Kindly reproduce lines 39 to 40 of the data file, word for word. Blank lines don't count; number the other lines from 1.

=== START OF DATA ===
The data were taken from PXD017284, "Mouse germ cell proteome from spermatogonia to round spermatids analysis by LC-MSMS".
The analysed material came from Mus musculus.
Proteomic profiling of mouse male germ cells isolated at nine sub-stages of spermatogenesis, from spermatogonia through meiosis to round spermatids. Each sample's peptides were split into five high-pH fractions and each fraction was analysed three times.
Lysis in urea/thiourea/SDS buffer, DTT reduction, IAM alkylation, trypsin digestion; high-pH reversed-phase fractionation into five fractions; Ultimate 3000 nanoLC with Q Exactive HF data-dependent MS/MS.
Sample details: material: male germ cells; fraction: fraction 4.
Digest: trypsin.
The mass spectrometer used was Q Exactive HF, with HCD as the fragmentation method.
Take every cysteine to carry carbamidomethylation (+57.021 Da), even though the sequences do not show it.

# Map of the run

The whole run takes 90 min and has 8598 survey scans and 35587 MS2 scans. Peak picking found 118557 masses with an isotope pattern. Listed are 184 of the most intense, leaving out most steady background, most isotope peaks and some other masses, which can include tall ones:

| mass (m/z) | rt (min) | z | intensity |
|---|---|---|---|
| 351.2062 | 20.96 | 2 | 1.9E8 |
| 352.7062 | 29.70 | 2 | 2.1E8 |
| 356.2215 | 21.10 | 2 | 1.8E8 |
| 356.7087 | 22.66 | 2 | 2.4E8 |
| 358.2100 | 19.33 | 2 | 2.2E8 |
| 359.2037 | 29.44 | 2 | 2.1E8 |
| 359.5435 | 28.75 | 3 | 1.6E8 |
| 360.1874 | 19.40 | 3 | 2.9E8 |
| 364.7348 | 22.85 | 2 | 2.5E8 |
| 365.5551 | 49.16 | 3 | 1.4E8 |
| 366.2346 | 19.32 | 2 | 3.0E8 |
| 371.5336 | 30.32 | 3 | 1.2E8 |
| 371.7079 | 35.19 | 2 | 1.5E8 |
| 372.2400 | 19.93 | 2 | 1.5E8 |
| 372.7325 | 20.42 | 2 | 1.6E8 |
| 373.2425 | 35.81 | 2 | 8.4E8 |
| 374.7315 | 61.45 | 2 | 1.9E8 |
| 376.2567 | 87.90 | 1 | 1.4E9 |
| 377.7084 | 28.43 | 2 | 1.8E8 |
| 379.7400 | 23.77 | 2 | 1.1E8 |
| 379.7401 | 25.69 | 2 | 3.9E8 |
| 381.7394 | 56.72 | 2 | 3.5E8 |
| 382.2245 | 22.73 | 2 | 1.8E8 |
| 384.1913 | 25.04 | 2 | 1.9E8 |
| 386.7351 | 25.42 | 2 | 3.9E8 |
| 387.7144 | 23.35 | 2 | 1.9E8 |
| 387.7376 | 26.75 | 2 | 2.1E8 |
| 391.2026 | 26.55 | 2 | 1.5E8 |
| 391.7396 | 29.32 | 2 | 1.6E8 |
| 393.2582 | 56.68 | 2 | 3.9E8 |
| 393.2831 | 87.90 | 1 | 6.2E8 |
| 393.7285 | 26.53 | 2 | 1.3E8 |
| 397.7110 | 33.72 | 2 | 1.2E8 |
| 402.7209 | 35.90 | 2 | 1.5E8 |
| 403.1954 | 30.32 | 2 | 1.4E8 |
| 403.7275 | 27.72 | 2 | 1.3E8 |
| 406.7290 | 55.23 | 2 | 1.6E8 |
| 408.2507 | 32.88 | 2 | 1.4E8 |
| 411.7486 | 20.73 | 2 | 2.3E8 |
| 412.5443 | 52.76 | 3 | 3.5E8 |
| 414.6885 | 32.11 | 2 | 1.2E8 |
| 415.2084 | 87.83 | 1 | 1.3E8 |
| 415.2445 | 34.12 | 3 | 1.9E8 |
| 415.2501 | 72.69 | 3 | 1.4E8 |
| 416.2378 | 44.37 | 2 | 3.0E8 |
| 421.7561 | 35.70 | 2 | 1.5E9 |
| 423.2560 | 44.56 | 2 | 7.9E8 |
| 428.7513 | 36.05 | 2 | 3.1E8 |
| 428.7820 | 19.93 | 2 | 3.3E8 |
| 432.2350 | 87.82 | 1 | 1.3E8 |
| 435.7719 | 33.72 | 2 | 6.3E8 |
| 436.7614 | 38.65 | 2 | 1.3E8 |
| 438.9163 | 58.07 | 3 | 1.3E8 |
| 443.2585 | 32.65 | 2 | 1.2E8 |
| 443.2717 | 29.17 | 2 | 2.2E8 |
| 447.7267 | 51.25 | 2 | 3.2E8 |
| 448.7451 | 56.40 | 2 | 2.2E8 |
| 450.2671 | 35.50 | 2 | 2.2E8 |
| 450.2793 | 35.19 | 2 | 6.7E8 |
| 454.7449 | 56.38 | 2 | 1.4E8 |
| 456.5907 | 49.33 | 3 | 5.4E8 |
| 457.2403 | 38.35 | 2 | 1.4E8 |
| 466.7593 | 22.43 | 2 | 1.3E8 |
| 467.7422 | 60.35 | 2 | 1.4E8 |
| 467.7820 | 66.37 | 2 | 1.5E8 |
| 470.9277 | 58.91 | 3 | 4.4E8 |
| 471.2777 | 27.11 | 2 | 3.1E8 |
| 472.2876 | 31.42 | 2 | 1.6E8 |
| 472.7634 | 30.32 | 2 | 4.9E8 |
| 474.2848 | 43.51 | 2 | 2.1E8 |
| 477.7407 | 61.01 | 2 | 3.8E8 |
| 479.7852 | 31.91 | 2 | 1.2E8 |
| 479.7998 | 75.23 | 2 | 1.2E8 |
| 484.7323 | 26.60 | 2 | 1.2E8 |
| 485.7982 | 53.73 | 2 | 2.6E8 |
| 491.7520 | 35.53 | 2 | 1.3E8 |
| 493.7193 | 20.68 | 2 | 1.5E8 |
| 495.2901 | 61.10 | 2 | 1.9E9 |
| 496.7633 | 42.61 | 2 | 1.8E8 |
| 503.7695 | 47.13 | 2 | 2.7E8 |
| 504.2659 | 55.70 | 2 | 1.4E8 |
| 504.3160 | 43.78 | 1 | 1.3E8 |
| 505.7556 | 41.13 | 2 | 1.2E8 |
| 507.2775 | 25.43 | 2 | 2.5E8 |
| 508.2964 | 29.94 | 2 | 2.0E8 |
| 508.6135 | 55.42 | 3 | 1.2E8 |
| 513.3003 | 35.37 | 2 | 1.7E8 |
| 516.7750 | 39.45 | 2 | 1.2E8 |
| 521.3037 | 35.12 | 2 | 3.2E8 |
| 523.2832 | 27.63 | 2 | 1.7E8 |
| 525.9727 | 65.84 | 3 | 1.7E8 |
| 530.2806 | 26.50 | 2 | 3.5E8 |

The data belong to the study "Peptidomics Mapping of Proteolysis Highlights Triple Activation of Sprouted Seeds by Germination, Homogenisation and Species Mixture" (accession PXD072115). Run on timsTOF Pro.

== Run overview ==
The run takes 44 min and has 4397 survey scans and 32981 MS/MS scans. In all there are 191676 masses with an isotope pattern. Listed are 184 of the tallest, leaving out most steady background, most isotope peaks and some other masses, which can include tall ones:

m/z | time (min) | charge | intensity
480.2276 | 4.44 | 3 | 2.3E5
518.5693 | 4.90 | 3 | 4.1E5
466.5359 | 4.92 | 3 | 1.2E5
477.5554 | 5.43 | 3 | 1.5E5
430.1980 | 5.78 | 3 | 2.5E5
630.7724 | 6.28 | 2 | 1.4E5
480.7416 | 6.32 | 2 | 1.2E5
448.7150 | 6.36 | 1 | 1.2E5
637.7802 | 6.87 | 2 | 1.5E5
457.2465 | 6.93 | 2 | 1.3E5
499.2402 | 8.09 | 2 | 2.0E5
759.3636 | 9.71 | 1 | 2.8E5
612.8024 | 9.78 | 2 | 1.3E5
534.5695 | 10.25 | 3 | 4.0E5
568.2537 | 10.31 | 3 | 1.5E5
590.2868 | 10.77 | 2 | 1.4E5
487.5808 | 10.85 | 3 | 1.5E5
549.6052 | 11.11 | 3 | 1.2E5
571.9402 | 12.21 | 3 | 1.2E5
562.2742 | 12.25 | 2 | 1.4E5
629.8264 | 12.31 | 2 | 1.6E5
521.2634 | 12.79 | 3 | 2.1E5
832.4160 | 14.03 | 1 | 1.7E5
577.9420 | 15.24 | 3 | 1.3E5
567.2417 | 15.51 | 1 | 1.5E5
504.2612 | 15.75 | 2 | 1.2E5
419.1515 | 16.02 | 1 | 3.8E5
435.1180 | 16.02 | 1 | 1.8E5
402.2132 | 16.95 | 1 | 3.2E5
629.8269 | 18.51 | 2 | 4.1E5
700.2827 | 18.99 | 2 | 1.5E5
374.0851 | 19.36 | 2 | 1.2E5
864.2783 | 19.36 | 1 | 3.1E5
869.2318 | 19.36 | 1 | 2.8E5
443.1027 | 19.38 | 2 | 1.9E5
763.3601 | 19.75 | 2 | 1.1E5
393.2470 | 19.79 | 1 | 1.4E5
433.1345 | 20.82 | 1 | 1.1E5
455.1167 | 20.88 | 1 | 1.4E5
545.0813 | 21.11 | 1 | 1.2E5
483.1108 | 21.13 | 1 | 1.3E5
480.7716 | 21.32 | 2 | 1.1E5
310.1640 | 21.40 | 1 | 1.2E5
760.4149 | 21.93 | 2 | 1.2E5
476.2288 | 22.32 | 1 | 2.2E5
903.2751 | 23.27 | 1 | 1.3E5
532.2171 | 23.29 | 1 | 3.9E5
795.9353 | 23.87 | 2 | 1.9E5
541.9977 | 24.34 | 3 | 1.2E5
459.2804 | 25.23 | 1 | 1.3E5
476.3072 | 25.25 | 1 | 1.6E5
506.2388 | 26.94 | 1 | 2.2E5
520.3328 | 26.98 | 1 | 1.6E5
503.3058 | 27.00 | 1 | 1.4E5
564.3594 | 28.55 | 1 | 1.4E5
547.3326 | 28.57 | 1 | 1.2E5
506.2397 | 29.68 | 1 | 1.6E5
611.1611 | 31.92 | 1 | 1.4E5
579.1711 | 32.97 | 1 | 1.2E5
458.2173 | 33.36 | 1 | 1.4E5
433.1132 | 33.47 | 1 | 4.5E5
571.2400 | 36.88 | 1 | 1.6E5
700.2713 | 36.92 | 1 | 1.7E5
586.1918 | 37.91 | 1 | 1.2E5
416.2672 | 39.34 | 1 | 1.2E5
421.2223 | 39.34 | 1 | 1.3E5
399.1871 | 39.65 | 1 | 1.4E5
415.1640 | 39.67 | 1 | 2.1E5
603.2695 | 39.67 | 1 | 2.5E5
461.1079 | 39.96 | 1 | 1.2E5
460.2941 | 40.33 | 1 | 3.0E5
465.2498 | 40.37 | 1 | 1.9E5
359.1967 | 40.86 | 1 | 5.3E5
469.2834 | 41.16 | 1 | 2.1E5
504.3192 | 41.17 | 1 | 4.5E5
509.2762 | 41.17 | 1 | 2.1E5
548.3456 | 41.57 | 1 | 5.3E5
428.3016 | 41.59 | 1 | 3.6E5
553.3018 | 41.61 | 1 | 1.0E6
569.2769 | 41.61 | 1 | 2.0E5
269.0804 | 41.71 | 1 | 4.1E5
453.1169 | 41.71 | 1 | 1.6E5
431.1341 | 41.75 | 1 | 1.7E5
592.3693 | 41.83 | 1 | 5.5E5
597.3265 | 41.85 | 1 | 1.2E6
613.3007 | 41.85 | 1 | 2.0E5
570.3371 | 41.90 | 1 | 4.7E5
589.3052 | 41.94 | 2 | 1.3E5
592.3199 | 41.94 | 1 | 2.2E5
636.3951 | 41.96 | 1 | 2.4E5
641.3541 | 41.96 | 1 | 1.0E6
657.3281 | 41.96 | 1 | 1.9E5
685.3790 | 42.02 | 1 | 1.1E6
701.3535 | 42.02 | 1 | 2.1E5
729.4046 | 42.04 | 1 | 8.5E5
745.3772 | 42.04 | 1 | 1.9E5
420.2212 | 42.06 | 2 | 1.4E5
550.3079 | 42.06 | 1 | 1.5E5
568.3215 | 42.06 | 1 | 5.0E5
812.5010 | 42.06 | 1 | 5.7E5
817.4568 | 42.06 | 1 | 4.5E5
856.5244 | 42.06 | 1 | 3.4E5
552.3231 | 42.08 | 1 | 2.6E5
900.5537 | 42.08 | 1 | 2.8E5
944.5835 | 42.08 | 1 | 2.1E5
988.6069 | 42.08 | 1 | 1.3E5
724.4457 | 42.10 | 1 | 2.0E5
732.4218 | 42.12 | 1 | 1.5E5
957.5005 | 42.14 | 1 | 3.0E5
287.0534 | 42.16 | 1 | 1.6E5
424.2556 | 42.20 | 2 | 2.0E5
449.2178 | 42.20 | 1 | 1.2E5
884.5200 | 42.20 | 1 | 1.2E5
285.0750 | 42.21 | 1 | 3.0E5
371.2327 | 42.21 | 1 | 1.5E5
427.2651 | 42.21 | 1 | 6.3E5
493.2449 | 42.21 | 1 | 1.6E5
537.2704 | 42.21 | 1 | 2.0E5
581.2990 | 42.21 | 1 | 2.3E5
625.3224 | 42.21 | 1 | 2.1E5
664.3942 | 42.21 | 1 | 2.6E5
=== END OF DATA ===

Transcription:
| 387.7376 | 26.75 | 2 | 2.1E8 |
| 391.2026 | 26.55 | 2 | 1.5E8 |